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First Regional Conference (FRC) of the
Central Eurasian Studies Society (CESS)

Date: August 4-7, 2008
Place: Royal Beach Hotel, Choq Tal village, Issyk-Kol, Kyrgyzstan
Languages: English, Russian

The purpose of CESS Regional Conference is to promote high standards of research and teaching, and to foster communication among scholars through conference activities. CESS Regional Conferences will work to facilitate interaction among senior, established scholars, junior scholars, graduate students, and independent scholars in Central Eurasia and throughout the world.

This conference is a very important event not just in the growth of CESS as an international scholarly society, but also in the institutionalization of the field of Central Eurasian Studies. From its inception, CESS has been internationally oriented in both its topical focus and in its membership. Approximately forty percent of CESS’s members are from the Central Eurasian region, but this was the first time the organization has been able to hold an event like this in the region itself.

Scholars of Central Eurasia have long been struggling to overcome the gap that exists between the scholarship of “the West” and the scholarship of “the East.” This conference was a chance to bring scholars from “the West” back to the region, to share their work, and to face an audience intimately familiar with the topic of their research. For regional scholars, it was a chance to participate in an international conference, to hear some fresh points of view to which they might not otherwise be exposed, and to bring their own contributions to the broader, and increasingly interactive, community of scholars. The conference was also a great professional socialization opportunity for the many younger scholars who were involved with the conference both as presenters and as moderators.

The first Regional Conference held on August 4-8, 2008 in Kyrgyzstan, justified all these expectations. The large number of proposals we received demonstrates the tremendous interest in a CESS conference being held in the region. The selection committee had to employ high standards in order to make the program’s selection from more than 100 individual papers applications and 35 panel applications. As a result there were 29 panels on the program and according to most of the feedback we received, participants felt that the quality of the papers was high. Dr. Laura Adams, Past-President of CESS felt that the quality of presentations at the regional conference was stronger overall than those at the annual conference, and Dr. Peter Finke, President-Elect of CESS, also commented that he had not expected such a high level of quality at the conference. There were 120 paper presentations, of which 89 were presenters from the Central Eurasian region. The total number of people who participated in the conference was 146, including 100 scholars from the region. These numbers proved the original hope that the CESS Regional conference will give a real opportunity for regional scholars to present their work at the international level.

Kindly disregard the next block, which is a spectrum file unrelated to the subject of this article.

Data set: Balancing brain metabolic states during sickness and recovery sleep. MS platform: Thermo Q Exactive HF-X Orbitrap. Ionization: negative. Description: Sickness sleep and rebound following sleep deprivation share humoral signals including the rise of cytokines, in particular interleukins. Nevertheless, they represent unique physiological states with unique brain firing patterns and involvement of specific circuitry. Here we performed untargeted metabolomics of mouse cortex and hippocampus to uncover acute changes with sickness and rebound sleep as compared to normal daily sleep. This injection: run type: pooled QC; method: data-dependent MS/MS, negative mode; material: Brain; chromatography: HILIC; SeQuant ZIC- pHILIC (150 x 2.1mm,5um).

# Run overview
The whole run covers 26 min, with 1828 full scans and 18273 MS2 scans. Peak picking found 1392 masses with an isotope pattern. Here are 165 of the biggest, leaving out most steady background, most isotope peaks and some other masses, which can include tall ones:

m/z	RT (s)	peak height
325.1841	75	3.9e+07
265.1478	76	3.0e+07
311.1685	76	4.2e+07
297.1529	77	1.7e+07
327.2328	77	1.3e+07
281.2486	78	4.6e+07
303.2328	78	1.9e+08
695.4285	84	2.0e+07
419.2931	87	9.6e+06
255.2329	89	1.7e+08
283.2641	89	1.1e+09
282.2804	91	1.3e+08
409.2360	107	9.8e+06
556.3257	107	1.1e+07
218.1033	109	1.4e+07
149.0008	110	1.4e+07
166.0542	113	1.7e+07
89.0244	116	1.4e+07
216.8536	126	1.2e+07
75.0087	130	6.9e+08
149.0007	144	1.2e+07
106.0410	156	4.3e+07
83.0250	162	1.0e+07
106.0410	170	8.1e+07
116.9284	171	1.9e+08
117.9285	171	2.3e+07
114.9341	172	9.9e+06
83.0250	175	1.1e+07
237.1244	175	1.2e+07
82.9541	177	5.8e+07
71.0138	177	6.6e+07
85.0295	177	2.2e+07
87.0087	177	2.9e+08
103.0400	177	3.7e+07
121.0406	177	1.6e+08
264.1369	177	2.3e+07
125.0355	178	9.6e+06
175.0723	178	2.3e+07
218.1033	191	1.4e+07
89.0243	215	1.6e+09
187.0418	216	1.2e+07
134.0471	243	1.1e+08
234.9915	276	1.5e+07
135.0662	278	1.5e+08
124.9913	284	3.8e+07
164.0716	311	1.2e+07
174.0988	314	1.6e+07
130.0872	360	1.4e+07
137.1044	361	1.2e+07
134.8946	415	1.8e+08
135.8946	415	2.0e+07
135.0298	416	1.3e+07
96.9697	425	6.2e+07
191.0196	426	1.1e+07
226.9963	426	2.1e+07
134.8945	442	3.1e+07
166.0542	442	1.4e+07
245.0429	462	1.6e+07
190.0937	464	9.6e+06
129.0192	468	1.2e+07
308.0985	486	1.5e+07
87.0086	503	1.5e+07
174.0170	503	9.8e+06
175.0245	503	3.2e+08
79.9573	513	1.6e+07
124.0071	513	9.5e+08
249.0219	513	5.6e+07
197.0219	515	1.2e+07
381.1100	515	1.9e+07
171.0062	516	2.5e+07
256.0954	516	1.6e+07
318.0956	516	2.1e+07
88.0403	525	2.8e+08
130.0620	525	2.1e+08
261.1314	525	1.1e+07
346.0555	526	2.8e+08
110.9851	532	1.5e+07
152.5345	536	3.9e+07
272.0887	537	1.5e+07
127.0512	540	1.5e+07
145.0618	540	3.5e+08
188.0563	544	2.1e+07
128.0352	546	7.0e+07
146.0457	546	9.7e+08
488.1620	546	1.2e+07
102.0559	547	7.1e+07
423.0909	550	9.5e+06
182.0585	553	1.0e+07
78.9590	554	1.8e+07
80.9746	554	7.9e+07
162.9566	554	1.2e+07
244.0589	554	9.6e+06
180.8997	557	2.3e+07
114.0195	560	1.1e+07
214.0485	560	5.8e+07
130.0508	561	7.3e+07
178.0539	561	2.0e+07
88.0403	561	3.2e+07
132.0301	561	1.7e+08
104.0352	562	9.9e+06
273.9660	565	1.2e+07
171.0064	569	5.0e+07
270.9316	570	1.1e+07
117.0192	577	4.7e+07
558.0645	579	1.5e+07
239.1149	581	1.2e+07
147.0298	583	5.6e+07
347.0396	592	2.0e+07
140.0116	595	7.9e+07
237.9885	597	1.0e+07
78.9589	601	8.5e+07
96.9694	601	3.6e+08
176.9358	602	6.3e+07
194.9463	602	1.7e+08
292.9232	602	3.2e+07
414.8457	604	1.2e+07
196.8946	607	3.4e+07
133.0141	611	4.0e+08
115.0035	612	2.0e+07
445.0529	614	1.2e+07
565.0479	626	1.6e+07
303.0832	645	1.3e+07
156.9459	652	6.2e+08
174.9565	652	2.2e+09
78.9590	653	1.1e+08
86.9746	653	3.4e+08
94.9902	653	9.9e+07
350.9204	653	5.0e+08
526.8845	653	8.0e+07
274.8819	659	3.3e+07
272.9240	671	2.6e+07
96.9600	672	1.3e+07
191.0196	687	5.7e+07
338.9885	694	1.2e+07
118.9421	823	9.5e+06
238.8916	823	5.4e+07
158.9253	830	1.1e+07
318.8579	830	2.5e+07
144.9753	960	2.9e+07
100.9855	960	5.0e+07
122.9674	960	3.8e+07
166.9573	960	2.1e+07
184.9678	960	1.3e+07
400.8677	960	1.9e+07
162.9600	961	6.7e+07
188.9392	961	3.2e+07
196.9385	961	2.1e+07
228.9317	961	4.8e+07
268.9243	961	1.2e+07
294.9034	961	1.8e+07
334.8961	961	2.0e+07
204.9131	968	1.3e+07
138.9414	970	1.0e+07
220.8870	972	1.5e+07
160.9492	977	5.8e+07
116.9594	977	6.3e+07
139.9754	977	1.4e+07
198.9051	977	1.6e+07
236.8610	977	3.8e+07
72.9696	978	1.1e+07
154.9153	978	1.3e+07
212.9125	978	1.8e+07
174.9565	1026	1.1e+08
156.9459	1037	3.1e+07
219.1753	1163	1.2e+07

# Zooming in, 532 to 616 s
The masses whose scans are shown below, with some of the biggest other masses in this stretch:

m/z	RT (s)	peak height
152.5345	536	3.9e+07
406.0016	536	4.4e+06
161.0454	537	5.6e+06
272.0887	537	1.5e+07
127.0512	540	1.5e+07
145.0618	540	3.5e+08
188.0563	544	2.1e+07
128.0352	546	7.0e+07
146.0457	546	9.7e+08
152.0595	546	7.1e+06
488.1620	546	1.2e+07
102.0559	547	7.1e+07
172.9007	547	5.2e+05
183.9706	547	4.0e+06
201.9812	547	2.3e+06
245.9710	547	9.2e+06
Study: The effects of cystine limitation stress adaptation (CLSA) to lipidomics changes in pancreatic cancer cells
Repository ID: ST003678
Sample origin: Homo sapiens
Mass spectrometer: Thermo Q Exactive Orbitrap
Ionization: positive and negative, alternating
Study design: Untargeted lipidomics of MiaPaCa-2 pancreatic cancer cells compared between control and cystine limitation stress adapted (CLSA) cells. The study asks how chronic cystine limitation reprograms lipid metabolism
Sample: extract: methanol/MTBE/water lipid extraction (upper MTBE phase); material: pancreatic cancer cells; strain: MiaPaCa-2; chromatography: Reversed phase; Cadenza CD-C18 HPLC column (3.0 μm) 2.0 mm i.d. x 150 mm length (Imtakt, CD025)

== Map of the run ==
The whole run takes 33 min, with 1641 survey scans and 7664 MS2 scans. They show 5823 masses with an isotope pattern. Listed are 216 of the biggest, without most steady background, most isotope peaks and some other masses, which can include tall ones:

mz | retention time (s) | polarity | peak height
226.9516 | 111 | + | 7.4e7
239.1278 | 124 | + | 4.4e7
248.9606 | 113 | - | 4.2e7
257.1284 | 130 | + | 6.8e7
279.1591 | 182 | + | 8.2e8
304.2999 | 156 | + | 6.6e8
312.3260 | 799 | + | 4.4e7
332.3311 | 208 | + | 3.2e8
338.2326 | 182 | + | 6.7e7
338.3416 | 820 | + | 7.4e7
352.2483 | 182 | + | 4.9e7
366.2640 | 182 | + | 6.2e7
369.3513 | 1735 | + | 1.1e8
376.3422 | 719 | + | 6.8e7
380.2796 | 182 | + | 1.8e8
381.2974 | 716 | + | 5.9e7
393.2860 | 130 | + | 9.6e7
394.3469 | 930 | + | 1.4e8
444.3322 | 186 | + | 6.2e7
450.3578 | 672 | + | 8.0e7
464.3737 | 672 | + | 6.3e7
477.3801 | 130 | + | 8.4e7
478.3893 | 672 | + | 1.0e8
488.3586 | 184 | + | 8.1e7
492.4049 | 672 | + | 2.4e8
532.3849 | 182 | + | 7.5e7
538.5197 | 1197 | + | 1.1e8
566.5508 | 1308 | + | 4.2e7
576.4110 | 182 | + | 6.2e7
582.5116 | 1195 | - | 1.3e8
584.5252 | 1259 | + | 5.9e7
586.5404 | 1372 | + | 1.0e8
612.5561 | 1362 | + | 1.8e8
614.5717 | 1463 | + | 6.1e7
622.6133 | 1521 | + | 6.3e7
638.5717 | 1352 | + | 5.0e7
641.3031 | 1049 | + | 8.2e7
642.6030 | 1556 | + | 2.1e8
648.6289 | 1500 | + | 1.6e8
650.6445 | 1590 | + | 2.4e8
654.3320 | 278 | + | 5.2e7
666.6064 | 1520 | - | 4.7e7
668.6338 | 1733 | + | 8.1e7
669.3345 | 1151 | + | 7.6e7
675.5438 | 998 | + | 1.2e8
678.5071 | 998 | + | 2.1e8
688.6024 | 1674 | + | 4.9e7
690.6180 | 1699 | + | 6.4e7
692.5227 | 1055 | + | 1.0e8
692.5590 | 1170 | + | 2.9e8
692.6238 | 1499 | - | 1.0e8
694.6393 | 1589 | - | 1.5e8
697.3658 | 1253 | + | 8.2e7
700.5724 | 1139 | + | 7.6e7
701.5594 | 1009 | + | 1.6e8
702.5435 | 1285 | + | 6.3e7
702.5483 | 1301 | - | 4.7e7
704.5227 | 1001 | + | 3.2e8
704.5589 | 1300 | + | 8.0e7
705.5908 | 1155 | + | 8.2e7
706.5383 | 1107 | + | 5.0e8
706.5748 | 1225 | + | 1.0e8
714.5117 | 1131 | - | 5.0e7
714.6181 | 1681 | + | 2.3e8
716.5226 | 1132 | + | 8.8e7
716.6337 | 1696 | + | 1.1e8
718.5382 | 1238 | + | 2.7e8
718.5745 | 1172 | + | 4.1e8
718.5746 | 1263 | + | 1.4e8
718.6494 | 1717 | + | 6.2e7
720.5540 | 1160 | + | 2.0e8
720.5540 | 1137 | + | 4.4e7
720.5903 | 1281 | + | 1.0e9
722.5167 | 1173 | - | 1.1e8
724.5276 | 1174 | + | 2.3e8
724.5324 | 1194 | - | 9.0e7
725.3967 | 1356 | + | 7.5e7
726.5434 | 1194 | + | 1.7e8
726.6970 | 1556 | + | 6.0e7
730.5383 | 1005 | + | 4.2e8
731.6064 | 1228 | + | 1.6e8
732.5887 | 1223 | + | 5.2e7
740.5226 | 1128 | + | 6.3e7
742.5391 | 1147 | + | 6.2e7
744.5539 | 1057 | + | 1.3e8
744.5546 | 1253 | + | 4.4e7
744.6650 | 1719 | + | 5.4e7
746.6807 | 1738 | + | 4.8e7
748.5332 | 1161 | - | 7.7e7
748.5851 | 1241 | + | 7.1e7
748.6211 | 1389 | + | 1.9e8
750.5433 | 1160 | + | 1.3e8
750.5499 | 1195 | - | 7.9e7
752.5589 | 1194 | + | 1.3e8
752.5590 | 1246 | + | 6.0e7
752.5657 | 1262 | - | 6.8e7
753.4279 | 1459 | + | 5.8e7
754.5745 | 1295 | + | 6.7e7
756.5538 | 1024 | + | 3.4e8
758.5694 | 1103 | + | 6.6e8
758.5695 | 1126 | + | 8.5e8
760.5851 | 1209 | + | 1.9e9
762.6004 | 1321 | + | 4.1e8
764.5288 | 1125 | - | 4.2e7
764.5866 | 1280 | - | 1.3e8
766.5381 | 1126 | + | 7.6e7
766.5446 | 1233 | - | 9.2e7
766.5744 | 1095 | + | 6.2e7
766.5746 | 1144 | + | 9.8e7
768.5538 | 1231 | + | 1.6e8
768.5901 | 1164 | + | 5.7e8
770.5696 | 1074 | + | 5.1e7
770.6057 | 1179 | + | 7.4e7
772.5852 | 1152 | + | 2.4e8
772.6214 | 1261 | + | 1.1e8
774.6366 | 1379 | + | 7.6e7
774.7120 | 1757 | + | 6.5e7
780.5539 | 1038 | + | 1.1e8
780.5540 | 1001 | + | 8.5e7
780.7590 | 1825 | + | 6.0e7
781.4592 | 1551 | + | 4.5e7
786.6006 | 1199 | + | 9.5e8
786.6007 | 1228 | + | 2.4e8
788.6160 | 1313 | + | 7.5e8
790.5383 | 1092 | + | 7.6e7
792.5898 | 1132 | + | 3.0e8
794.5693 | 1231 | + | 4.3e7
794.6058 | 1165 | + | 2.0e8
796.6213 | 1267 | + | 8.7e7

The success of this year’s regional conference demonstrates the potential for the conference becoming a self-contained event that can be repeated in the future perhaps as often as every 2 years. Ironically, the success of the First Regional Conference creates some dilemmas for CESS. Might future regional conference become a competitor for the annual conference, with each conference drawing only participants from their respective geographical areas? These concerns naturally arise when taking into account practical issues such as travel expenses. In this regard, the Board might want to discuss the suggestion of Dr. Madeleine Reeves to organize CESS conferences in turn, one year in America, another year in the region.
The selection committee tried to organize panels according to the aspiration of representing the “west” and “east” as among the panels titles and within each panel as well. With this we hoped to have a widely presented principles and approaches to the same academic themes, areas. But this first time the majority of applications represented mainly the Central Asia, with very little work on the rest of Central Eurasia being represented. We do hope next application process will receive more submissions from the whole region including Caucasus, Eastern and Southern Russia etc. At the same time we were glad to see participants from countries which are not listed in the “Eurasian” region, such as Australia and Japan, showing that the regional conference can attract interest from around the globe.

The idea of carrying out such an academic event in a non-academic environment had its advantages and disadvantages. A relatively small space limited the possible number of papers to be included into the program. But this, as it was mentioned, gave us the advantage of selectivity, which resulted in such strong panels. Also, the small space caused some problems with organizational and logistical points, such as the necessity for participants to share rooms with one or more colleagues, who may or may not have known each other beforehand. Also, the food at the resort was not as diverse as some participants would have liked. But we hoped for the understanding of our guests based on the belief that the main goal of the scholars was to meet and discuss academic and research issues, and since this goal was met, most people were willing to endure deficiencies in their living conditions. We do hope next regional conference will be held at more convenient place and we recommend that housing be negotiated directly between conference participants and the provider of lodging, rather than forcing the host organization to take the responsibility of such complex logistics.